No law student I know has ever complained that law school classes were too practical and relevant to real-life practice. LOL at even the thought. I'm actually skeptical that Stanford's curriculum is all that practical, but if it is, that would be a huge plus, not a negative.
I don't want to kill myself learning about how lawyer A should have argued an 1843 property case. I'd rather think/talk about and discuss the larger issues involved in property law in general--theory behind it, comparison to other legal systems, etc. For instance, I find it very interesting to consider hypotheticals at the margins and really nail down the doctrine we're talking about--and to consider how the doctrine/law could have been different or is in fact applied differently. That sort of education is valuable in itself and can provide a great foundation for more practical learning on the job.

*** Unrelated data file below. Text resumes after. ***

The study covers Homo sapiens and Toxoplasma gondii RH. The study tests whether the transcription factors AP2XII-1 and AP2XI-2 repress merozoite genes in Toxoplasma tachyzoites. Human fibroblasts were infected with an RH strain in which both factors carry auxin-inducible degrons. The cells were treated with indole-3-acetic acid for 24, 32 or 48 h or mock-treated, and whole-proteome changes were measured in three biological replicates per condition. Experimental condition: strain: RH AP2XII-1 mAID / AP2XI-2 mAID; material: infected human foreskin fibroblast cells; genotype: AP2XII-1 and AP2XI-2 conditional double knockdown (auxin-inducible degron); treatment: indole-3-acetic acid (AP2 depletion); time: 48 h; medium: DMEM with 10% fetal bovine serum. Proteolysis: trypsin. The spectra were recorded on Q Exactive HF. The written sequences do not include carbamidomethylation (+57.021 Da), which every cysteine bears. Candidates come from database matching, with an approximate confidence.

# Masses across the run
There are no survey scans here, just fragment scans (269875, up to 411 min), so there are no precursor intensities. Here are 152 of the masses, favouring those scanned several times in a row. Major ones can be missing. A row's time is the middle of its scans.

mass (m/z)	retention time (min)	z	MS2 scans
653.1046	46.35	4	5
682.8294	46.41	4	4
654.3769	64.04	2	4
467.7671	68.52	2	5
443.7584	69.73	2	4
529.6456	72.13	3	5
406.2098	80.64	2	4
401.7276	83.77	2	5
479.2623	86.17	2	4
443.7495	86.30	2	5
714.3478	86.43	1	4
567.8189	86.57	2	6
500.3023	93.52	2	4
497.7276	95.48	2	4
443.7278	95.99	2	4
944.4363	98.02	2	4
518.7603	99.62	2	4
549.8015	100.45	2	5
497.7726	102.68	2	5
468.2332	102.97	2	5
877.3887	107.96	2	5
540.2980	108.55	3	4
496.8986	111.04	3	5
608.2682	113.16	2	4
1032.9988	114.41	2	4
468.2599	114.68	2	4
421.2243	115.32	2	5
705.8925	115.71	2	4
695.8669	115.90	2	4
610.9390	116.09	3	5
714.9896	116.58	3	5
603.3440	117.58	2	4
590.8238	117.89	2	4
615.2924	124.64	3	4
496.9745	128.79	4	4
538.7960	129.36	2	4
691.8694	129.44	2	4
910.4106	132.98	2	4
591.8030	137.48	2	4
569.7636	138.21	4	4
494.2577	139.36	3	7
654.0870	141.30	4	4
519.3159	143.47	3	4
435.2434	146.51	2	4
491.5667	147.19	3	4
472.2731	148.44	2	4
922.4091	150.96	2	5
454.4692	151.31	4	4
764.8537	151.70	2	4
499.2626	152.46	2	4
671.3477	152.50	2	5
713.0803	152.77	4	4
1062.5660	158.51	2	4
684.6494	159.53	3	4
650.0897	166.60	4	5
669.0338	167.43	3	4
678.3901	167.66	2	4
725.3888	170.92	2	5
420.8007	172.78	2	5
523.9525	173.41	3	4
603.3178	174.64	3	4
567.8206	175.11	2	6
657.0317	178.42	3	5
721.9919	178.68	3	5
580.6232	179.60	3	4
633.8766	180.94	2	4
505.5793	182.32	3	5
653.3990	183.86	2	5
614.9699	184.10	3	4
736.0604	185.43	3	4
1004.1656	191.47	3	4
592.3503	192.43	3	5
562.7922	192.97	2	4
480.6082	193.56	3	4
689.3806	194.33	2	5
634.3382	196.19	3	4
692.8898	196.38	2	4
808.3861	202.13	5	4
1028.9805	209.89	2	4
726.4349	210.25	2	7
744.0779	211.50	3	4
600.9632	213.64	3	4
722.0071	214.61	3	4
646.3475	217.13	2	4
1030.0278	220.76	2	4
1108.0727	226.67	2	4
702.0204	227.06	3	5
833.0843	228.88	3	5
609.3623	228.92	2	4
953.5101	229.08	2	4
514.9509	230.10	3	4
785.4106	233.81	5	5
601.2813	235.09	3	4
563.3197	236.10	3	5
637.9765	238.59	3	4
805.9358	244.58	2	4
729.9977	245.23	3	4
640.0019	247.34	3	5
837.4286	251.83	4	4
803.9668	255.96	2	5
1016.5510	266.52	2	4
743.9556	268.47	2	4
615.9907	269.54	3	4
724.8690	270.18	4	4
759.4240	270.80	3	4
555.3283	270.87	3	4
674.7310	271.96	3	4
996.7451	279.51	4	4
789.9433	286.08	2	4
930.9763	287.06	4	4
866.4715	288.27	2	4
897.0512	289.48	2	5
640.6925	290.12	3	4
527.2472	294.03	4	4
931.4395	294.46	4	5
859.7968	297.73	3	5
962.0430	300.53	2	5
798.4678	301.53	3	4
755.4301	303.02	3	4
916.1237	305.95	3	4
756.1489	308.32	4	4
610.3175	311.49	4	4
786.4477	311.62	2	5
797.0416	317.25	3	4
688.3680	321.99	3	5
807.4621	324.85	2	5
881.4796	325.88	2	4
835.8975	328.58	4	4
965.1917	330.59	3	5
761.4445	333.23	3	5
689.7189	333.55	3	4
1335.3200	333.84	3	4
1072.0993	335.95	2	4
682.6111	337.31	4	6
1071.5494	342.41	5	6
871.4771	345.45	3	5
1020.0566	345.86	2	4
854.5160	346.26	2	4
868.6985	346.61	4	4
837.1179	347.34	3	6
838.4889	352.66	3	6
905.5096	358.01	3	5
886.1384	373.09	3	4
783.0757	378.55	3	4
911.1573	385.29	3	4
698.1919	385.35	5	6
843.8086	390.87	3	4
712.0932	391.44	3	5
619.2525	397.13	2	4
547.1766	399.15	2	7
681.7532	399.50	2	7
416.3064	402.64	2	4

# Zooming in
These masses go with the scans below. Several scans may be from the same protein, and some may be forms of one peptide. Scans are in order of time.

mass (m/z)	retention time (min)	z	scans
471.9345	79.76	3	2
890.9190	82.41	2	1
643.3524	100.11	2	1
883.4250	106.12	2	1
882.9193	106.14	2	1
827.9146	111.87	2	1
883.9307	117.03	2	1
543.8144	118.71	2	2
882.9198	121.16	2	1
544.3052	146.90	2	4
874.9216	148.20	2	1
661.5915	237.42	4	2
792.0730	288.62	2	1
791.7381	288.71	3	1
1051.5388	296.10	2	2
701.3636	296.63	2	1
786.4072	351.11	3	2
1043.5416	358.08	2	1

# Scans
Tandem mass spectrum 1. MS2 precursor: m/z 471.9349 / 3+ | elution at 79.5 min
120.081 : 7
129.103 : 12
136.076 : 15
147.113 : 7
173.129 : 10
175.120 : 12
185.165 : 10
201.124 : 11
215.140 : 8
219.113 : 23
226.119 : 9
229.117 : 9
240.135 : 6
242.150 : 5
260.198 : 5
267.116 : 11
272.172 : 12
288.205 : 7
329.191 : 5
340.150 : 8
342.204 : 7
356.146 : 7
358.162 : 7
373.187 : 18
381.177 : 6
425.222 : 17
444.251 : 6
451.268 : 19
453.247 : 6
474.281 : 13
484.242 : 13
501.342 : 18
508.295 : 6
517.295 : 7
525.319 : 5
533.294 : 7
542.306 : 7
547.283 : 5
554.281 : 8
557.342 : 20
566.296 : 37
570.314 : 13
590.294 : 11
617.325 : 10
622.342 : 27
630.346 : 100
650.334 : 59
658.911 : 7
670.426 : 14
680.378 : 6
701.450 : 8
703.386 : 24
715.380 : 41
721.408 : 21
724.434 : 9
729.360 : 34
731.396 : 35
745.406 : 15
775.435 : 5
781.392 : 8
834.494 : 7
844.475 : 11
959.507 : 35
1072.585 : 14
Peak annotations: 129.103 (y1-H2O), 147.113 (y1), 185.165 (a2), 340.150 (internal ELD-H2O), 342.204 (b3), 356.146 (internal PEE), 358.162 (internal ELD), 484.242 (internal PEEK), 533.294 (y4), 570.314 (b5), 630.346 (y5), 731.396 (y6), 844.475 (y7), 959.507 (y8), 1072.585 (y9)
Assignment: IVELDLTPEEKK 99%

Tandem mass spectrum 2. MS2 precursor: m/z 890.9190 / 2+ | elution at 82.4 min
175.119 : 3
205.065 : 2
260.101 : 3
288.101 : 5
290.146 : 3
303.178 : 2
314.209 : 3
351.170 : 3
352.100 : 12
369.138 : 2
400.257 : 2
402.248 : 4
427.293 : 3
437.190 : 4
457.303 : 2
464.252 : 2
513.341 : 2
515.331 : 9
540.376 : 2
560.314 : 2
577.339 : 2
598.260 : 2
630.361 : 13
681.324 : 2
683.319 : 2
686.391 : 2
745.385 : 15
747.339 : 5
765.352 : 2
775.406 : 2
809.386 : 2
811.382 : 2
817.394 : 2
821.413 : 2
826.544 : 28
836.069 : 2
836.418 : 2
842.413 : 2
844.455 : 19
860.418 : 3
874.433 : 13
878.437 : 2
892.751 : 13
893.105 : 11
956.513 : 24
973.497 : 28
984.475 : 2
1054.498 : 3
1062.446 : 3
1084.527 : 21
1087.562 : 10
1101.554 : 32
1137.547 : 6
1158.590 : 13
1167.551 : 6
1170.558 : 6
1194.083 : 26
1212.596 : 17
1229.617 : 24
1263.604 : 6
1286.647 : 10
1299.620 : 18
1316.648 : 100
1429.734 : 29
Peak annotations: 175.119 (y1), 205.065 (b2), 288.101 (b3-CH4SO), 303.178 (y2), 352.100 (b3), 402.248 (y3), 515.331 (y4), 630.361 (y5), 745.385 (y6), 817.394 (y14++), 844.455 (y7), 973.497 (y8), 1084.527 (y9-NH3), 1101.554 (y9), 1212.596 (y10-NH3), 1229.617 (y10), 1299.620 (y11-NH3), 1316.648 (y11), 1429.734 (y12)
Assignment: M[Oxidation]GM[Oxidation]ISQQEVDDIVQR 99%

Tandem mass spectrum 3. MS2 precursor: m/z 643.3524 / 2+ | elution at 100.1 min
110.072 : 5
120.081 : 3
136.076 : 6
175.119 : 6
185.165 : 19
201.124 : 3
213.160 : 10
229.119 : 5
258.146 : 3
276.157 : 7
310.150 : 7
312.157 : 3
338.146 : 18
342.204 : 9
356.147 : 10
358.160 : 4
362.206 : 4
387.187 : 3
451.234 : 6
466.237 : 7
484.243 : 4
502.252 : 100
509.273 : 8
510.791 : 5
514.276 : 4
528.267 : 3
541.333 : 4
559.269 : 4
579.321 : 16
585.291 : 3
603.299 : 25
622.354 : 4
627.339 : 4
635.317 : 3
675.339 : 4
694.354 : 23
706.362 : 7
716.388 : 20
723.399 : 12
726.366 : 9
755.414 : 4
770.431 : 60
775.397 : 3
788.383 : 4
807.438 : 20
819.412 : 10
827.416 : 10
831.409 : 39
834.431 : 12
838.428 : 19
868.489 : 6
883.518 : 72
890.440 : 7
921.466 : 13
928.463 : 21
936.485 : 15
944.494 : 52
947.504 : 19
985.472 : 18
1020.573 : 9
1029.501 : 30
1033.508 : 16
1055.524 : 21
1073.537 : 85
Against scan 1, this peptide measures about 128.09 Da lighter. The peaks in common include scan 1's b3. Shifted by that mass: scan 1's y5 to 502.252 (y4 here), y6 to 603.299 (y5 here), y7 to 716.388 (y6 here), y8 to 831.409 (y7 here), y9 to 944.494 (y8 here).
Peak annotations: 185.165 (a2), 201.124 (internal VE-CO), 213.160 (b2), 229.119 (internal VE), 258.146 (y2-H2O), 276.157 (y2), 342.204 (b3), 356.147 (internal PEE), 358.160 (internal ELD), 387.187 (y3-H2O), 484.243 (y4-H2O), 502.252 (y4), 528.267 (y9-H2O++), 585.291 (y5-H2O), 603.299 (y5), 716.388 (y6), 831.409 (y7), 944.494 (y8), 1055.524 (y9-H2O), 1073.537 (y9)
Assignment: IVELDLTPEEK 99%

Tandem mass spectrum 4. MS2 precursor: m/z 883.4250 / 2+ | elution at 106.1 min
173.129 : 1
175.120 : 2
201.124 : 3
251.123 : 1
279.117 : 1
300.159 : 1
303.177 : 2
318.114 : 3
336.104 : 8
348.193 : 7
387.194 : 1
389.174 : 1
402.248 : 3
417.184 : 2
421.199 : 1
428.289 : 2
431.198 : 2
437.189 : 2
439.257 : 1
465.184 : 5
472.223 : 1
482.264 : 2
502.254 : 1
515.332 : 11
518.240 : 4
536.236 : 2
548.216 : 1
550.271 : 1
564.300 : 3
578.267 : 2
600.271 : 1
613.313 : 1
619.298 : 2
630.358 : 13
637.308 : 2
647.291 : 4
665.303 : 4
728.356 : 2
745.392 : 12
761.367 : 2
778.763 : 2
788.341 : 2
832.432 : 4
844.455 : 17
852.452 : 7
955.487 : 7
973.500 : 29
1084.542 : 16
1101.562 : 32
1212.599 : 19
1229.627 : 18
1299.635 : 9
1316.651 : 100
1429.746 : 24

I think that's essentially what goes down at Yale and to a lesser extent at Harvard as well.
Perhaps other Stanford students are like you and don't want to engage in discussions like that. They'd rather simply understand how if they were lawyer A in the 1843 case, they should take approach X. That's something I'm trying to figure out.
BTW, I'm not saying I want a normative discussion--do you think A should apply or B--and then a bunch of policy argument garbage (which I actually heard happens in a lot of classes at SLS, unfortunately).
And please, don't reference my post history. I am really, really strongly considering SLS right now, and I just want to get a better understanding of how the courses are there (especially compared to HLS).